Do you need intellectual property protection for your idea or invention?

Your idea, invention or product may need to be protected from being copied by others. Find out if the tangible result of your intellectual activity is eligible for intellectual property protection and how to get it.

How will you manufacture and distribute your product or service?

When it comes time to turn your idea into a tangible product, you will have to decide whether you want to start your own business, or approach other businesses to take on the task of developing, producing, packaging and distribution. Do you have the means and the desire to do it yourself?

If you are an inventor who is not necessarily interested in the day-to-day operations of running a business, licensing may be an interesting option to explore. When you license a product (or an idea for one), another business handles all, or part of, the manufacturing, distribution, and marketing of that product for you. In return, you get royalties, which are a percentage of the sales once the product goes to market. There are advantages and disadvantages to the different kinds of licensing deals, and you'll want to weigh your options carefully before deciding to go that route.

How will you promote your product or service?

An idea or invention is not very useful without customers to buy it! Have you considered how potential customers will discover your product? Some ways to market your product are:

To learn more about effective marketing and promotion techniques, see:

Are there any government restrictions or obligations that could limit your idea?

Before you move ahead with your business idea, you may want to check to see if there are any regulations that may prohibit or limit the sale of your proposed product or service or the operation of your business.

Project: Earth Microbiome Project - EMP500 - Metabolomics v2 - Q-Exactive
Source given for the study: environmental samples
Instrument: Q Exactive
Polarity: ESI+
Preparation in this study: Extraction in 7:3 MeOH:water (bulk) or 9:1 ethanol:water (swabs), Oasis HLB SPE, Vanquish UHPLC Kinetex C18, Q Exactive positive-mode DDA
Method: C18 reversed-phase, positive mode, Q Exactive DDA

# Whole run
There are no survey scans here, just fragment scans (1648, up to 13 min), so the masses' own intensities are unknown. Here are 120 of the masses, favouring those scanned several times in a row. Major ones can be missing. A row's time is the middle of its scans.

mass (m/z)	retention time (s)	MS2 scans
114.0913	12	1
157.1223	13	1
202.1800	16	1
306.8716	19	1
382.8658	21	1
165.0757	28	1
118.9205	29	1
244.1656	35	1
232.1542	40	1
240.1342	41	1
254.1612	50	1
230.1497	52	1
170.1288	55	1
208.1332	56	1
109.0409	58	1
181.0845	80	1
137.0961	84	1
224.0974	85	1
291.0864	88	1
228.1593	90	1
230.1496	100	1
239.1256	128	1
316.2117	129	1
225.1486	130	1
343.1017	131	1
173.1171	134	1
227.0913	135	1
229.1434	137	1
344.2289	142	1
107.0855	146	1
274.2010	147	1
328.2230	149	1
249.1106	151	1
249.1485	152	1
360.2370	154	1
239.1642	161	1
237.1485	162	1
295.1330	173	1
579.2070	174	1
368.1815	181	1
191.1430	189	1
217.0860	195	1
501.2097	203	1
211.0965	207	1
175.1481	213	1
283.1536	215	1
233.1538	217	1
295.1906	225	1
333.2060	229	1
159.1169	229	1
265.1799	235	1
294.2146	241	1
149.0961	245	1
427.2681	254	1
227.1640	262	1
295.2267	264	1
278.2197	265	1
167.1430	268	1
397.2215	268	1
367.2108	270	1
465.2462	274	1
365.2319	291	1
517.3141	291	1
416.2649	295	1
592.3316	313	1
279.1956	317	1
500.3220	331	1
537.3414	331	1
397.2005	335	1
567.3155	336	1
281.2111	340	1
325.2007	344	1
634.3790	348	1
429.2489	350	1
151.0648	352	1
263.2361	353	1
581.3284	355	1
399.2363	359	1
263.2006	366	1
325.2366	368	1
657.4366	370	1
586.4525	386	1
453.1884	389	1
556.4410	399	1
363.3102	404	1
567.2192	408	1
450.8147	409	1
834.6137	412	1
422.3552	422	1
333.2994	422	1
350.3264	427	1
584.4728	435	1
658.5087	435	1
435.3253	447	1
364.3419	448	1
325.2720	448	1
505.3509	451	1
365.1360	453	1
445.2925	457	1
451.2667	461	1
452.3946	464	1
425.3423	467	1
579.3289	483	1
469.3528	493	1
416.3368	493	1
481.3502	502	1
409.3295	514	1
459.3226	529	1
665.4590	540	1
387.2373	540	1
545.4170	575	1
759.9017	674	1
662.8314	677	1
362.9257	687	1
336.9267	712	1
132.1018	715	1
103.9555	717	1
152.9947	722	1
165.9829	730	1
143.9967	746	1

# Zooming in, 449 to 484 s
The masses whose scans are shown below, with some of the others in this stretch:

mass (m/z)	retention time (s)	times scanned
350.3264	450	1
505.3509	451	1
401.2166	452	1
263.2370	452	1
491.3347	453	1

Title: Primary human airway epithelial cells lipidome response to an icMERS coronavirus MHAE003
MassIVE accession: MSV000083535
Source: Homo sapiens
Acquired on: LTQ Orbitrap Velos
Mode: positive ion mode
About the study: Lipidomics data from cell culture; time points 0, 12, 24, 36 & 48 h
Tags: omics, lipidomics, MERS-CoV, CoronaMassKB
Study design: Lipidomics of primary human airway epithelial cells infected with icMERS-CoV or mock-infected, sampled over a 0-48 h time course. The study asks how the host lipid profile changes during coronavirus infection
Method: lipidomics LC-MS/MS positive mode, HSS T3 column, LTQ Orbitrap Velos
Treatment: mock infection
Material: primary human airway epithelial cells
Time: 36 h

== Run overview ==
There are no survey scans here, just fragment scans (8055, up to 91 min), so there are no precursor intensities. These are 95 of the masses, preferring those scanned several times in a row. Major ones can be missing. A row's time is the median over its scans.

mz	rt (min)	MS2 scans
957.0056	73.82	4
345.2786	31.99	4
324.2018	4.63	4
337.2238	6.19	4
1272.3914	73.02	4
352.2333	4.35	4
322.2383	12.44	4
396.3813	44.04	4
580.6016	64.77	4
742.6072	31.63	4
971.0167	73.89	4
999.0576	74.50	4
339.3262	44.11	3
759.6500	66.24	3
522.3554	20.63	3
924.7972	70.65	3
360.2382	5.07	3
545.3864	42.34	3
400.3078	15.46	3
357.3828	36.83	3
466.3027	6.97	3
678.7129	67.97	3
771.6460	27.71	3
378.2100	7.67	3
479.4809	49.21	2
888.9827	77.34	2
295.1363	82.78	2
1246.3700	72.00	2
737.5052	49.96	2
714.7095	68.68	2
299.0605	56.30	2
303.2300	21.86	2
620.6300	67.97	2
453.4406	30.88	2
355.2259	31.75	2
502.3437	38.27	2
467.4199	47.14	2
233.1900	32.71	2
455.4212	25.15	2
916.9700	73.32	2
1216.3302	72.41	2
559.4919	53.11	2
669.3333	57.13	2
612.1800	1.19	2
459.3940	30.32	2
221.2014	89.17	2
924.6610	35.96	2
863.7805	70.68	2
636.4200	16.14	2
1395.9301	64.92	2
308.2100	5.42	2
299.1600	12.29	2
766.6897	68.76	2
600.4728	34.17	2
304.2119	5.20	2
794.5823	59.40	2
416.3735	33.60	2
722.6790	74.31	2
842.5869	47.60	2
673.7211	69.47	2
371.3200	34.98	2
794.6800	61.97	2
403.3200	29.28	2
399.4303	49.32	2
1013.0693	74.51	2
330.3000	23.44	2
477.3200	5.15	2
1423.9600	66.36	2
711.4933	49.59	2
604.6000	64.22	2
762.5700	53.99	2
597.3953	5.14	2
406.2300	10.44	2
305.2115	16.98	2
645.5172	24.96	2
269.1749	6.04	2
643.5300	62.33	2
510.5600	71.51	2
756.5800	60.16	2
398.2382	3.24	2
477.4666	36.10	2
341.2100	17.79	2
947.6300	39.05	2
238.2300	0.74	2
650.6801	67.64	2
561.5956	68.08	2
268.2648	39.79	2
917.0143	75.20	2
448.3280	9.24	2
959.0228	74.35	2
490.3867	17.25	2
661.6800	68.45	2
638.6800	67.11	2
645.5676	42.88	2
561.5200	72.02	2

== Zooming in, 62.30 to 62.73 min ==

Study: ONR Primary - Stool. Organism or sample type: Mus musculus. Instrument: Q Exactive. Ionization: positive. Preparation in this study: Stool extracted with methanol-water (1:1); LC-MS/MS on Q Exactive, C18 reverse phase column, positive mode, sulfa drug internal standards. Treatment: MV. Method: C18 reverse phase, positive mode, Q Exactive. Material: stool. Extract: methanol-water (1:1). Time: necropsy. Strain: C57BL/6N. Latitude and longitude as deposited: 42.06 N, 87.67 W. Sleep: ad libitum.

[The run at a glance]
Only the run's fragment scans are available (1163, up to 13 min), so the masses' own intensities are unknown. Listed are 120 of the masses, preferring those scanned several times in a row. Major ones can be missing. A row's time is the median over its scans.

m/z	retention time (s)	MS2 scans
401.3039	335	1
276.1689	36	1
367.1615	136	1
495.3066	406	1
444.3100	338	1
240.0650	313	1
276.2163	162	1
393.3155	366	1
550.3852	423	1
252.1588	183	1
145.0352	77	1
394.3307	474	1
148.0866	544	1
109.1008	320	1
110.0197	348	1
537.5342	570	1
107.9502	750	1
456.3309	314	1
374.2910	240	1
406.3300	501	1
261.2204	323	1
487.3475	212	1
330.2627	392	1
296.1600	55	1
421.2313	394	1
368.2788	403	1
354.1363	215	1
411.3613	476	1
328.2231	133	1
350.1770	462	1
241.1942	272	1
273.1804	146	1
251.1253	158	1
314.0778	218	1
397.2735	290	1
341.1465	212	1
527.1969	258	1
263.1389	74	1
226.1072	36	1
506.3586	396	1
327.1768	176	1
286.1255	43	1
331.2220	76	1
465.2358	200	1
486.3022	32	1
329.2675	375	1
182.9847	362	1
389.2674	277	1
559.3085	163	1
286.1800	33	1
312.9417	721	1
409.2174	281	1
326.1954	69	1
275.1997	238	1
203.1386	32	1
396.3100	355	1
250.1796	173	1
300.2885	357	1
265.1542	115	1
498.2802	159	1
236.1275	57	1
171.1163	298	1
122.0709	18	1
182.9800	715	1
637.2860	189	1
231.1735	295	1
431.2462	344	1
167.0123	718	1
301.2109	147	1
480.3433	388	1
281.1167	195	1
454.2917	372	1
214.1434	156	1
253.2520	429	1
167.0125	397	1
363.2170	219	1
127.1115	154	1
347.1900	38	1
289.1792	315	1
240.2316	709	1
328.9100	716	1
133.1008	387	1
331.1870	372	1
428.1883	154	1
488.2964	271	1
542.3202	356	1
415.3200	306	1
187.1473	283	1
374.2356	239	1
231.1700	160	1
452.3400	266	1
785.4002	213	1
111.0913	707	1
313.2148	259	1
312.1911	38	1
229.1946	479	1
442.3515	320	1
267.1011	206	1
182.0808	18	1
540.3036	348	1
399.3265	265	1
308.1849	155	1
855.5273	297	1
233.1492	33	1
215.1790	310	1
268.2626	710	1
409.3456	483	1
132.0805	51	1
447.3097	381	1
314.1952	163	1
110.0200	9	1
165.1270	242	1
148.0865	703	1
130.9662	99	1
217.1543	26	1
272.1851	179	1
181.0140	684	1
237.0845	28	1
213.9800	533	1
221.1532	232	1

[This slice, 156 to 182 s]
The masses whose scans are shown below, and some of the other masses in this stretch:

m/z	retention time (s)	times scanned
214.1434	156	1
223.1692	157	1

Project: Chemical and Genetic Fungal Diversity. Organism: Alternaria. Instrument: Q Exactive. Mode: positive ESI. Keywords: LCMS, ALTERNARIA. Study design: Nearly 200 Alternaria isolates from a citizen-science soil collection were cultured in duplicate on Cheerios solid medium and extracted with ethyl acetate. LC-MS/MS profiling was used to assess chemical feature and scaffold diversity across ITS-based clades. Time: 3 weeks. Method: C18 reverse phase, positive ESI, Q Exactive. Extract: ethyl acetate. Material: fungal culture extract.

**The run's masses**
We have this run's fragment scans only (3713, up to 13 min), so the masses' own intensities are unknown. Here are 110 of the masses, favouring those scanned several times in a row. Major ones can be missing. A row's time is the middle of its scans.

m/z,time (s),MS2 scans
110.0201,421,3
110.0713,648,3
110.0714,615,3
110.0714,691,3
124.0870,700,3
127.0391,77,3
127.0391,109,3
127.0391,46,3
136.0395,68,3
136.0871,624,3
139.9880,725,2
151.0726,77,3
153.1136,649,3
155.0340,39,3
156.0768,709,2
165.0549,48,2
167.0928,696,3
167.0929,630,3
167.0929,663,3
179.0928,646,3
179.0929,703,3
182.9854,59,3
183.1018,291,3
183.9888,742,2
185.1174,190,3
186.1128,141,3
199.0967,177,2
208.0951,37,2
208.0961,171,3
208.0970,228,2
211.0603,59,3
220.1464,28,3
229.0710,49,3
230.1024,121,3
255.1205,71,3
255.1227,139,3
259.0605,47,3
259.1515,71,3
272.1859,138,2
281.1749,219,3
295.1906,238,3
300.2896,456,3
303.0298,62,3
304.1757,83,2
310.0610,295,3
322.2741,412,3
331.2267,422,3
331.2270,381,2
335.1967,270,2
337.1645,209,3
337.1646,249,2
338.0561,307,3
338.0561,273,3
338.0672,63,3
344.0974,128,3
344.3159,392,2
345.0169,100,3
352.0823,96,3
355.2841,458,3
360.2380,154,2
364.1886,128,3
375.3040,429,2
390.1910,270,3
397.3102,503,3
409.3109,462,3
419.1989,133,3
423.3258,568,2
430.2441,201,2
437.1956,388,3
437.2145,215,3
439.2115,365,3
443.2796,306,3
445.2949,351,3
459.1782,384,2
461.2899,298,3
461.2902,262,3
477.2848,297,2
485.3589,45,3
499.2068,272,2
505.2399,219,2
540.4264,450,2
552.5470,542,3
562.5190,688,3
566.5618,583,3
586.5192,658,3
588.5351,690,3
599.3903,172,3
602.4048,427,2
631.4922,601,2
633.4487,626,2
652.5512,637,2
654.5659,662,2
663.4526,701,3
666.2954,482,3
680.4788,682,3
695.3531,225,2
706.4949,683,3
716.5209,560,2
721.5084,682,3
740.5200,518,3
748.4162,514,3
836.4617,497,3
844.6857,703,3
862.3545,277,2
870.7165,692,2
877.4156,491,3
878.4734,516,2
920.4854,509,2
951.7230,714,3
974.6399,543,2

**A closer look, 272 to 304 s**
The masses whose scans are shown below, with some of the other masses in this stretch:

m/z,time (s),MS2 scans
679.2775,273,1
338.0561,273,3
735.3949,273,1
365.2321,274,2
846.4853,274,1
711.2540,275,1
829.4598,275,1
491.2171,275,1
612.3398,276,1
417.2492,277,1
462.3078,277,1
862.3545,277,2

What resources do you need to get your business off the ground?

Developing a solid business plan is critical to the success of your business. A business plan will help you determine how much money you need to start your business. Also, a lender or investor will want to review it to determine your eligibility for financing. Your plan should clearly outline how you plan to make money and include an estimate of your projected sales for the first year. Base your estimates on the size of your market, your competition, your price, marketing plan and trends in the industry. Also include in your plan your expected expenses for things such as supplies, rental space, salaries, insurance, etc.

Where can you go for help to evaluate and to clarify your idea?

While you are still considering your idea, you may wish to get some help along the way.

Contact the Canada Business Network

For more information, you can call, visit or e-mail the Canada Business Network service centres and regional partner offices. Our business information officers are prepared to provide assistance with your business questions and can direct you to relevant information in our extensive collection of business-related publications, directories and electronic databases.

Business advisors

You may also wish to get help from professional advisors such as lawyers, accountants, and business consultants. Consult our directories of Canadian companies to find ones located near you.